Zucchero sweetens Rome Live 8 concert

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By Robin Pomeroy

ROME, June 30 (Reuters) - Many of Italy's biggest pop stars have shaken off their initial scepticism about Live 8 and agreed to perform on the Rome stage of the international anti-poverty rock extravaganza on Saturday.

Bob Geldof, who publicly chided Italian stars for their reluctance to appear, has even persuaded Zucchero, one of the few Italians to have a Top 10 hit in Britain, to perform in Rome as well as Paris where he was first scheduled to play.

By playing at Rome's Circus Maximus and then flying to the Paris gig at Versailles, Zucchero will be doing a mini-version of Phil Collins' feat when he flew Concorde to play both the London and Philadelphia shows of the original Live Aid in 1985.

"The distance is shorter, but it's more or less the same concept," Zucchero told Reuters in an interview.

Zucchero's no-frills jet-setting is not a publicity stunt, rather an attempt by Geldof to beef up the bill in Rome where many local stars had been reluctant to play, fearing being outshone by the higher-profile events elsewhere.

"At the start I asked to play Paris because I was already there working on my new album. Geldof called me last Friday and said: 'Rome has a few problems, I need you in Rome'."

While the Live 8 concert in London is receiving massive media attention, the Italy gig has barely been mentioned on TV and many Romans have no idea why the big stage and lighting rigs are being erected in the ancient chariot racing track.


Britain's 1980s popsters Duran Duran and U.S. country star Faith Hill will represent the English-speaking world, but most of the acts are home-grown.

Whereas many British and American superstars jumped at the chance to appear in what Geldof touted as an epoch-defining moment for pop, Italian stars have been harder to convince.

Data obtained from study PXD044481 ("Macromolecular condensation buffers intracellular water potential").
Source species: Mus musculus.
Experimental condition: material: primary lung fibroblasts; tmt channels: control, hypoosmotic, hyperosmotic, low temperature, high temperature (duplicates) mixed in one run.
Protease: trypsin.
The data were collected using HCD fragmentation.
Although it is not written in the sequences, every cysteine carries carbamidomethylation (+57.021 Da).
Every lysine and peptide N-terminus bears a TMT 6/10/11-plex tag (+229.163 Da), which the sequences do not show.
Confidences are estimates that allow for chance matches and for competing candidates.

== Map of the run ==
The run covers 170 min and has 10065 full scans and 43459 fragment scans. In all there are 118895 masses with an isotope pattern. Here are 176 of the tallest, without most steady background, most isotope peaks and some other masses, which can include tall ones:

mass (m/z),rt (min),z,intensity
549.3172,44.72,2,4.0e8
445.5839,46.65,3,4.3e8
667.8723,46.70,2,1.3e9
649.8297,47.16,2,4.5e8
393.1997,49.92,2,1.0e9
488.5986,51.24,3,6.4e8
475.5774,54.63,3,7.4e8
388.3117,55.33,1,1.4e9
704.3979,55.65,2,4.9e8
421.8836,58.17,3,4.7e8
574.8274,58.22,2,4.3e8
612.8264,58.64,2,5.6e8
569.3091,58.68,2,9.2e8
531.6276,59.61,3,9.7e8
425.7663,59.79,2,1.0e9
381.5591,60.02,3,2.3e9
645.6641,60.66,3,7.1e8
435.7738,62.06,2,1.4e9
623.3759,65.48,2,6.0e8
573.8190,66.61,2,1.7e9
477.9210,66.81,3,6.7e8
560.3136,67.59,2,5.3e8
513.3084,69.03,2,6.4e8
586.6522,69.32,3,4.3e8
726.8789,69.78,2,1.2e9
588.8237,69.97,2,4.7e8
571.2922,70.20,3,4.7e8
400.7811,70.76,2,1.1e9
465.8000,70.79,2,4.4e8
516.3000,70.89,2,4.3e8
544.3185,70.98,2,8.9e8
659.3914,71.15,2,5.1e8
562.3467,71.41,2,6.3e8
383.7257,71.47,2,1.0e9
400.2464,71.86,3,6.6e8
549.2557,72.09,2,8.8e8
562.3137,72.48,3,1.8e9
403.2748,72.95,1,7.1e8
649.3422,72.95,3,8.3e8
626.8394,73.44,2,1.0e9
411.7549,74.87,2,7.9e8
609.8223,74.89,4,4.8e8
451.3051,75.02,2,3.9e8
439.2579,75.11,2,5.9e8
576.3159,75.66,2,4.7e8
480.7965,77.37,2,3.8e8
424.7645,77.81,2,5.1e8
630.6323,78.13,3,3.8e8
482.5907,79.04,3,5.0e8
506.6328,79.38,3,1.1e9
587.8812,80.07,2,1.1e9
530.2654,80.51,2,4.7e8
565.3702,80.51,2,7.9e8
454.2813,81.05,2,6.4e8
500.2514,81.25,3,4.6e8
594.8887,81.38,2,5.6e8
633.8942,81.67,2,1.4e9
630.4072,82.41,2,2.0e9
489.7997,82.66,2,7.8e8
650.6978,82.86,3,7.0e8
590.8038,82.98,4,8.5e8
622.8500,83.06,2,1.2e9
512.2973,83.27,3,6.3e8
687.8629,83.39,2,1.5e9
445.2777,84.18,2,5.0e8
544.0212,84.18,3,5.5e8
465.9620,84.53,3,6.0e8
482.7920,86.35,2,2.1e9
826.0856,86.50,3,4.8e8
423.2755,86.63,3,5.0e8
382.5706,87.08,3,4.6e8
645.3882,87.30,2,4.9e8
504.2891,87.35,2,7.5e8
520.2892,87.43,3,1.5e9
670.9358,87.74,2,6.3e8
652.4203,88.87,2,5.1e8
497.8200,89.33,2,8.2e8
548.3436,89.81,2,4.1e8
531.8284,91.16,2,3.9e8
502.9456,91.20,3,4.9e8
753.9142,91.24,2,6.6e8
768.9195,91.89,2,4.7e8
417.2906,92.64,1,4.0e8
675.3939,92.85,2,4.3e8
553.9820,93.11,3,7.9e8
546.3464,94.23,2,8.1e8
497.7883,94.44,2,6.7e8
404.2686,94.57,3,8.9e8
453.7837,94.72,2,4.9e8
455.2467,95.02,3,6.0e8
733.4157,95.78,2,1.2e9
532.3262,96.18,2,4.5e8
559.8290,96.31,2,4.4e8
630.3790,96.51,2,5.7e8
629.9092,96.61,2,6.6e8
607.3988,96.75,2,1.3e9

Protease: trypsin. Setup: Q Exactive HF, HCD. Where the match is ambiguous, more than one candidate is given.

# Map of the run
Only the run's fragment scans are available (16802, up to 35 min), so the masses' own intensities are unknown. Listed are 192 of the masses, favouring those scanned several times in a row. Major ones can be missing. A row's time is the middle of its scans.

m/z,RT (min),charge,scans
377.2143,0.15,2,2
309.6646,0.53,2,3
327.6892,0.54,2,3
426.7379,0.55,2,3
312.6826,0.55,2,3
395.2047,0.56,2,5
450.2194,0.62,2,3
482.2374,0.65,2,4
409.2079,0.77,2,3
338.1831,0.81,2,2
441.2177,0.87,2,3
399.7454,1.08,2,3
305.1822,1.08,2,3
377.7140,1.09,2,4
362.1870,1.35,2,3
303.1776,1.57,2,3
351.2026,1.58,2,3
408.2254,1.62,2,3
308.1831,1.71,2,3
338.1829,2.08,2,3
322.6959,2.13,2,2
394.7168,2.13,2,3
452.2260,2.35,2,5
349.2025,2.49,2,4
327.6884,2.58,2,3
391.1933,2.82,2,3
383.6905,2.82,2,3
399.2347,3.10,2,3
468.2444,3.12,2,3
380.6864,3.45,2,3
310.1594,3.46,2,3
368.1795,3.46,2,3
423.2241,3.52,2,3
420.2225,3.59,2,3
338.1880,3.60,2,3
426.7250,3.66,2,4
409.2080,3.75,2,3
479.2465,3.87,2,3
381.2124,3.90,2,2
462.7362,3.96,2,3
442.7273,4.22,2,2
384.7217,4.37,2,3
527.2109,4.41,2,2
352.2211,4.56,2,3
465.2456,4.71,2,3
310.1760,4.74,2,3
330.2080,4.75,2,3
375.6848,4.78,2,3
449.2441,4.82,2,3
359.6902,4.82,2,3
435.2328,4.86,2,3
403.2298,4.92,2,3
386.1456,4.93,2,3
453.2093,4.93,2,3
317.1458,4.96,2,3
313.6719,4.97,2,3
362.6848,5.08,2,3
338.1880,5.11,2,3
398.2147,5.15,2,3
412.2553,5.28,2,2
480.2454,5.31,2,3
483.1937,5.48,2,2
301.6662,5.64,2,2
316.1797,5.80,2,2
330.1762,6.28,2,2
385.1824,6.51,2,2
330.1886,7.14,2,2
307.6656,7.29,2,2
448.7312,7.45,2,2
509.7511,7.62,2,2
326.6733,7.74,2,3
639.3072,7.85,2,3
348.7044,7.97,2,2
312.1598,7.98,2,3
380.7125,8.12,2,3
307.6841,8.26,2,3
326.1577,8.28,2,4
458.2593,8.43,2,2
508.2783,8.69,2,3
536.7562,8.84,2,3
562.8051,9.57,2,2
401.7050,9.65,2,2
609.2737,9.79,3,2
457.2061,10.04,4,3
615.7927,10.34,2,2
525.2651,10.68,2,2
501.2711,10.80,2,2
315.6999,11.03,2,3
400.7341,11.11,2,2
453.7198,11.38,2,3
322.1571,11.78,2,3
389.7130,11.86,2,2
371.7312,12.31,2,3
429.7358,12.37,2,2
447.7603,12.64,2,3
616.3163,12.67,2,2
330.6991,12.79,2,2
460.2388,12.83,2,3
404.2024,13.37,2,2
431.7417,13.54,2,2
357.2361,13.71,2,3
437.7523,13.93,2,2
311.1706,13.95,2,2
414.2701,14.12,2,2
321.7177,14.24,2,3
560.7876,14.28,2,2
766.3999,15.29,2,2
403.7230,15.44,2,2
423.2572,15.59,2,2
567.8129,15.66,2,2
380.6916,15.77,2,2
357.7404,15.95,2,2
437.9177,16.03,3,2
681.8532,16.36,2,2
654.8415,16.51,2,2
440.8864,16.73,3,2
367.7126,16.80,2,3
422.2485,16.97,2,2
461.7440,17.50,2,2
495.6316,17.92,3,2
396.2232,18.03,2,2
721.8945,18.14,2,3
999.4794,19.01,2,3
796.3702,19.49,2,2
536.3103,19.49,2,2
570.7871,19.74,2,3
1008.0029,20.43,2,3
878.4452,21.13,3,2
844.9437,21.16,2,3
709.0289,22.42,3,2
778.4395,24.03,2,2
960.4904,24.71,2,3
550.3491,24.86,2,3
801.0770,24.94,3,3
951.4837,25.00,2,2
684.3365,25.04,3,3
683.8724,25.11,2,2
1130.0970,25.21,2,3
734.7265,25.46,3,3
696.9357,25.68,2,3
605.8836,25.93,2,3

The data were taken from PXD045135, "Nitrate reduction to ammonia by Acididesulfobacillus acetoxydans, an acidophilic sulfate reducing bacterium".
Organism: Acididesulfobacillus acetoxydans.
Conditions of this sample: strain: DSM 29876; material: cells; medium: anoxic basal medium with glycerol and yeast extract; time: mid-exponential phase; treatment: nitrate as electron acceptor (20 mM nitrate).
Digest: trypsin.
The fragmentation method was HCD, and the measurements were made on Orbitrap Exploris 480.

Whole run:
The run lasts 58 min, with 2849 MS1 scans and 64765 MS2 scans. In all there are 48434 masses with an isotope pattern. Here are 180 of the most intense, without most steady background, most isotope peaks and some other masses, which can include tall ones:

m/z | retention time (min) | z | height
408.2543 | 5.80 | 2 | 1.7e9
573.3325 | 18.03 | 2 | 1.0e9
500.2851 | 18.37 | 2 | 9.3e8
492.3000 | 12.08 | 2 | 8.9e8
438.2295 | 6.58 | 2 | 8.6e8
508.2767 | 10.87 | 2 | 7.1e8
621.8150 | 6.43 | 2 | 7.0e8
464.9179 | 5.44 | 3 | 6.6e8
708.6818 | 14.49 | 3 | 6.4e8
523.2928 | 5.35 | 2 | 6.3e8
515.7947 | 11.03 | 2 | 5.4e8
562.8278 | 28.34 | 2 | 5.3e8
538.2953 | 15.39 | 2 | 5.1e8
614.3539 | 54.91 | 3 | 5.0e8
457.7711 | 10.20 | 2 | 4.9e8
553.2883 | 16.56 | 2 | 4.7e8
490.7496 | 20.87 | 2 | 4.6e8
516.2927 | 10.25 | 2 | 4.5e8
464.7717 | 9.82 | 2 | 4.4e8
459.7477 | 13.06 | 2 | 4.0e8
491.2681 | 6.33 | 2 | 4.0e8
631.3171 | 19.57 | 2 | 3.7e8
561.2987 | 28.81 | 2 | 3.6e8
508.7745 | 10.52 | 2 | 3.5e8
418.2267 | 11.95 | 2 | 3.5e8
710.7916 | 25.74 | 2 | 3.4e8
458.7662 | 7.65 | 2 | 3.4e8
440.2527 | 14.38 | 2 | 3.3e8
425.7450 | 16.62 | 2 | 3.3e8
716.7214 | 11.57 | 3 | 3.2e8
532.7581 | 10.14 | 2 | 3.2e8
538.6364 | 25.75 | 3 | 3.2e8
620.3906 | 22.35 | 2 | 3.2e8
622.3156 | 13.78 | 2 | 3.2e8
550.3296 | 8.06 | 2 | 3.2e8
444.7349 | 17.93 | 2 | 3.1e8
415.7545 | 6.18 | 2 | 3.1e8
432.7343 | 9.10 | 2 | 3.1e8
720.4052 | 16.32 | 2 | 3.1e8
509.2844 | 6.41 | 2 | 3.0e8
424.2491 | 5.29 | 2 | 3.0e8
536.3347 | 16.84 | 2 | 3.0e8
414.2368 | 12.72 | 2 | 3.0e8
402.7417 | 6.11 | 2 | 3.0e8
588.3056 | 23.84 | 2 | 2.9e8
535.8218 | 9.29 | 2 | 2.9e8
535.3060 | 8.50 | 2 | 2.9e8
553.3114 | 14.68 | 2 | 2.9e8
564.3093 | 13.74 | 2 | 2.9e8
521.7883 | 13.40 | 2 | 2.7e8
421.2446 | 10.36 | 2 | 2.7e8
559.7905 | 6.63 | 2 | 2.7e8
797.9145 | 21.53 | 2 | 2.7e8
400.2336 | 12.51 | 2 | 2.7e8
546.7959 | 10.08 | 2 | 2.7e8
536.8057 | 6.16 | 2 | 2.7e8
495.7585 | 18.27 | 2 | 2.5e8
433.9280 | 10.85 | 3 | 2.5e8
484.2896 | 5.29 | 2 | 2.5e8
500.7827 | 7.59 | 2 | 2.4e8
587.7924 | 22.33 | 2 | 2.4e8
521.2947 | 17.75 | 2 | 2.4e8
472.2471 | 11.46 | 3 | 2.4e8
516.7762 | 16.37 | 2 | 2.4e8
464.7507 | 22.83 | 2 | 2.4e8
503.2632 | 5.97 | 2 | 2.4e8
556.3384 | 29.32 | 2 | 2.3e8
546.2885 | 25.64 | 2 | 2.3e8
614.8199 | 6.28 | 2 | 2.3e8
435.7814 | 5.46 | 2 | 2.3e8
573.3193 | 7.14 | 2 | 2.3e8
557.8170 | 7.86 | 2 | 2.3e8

Vasco Rossi, who like Zucchero has a gravelly rock voice and massive box-office appeal in Italy, pulled out and has so far ignored Geldof's pleas to return. Zucchero put the general reluctance down to the parochialism of Italian rock stars.

"I think there's a problem of insecurity. Before taking a decision, Italian artists wait to see what the others are doing," he said. Many local heroes have now confirmed, including Jovanotti, Laura Pausini and Claudio Baglioni.

Zucchero -- "Sugar" in Italian, his real name is Adelmo Fornaciari -- hit the British charts in 1991 with a partly translated version of his song "Senza una Donna", duetting with Paul Young.

He has also performed and recorded with Eric Clapton, Sting, Miles Davis and John Lee Hooker and last year filled London's Albert Hall duetting with a roster of international stars.

He said British and American musicians are readier to work together than Italians. "Here in Italy, we never talk to other artists. There's always a sort of provincialism, a sort of closedness. They're a bit like our politicians, they can never make a decision."

And it is the politicians in Italy who are partly to blame for Live 8's low profile, he added.

"I haven't seen much of a reaction (from the Italian government), while (British Prime Minister Tony) Blair will meet journalists and the stars, here in Italy (Prime Minister Silvio) Berlusconi has not said anything about this yet."

Berlusconi is one of the eight leaders the event is aimed at, as Geldof hopes the publicity will persuade the G8 club of rich nations to take action to help the poor at its meeting in Scotland on July 6-8.

Zucchero said he did not think Berlusconi would turn up for the concert on Saturday. "I don't think he'll be there. It might be because the crowd would not be very happy to see him."

Courtesy Reuters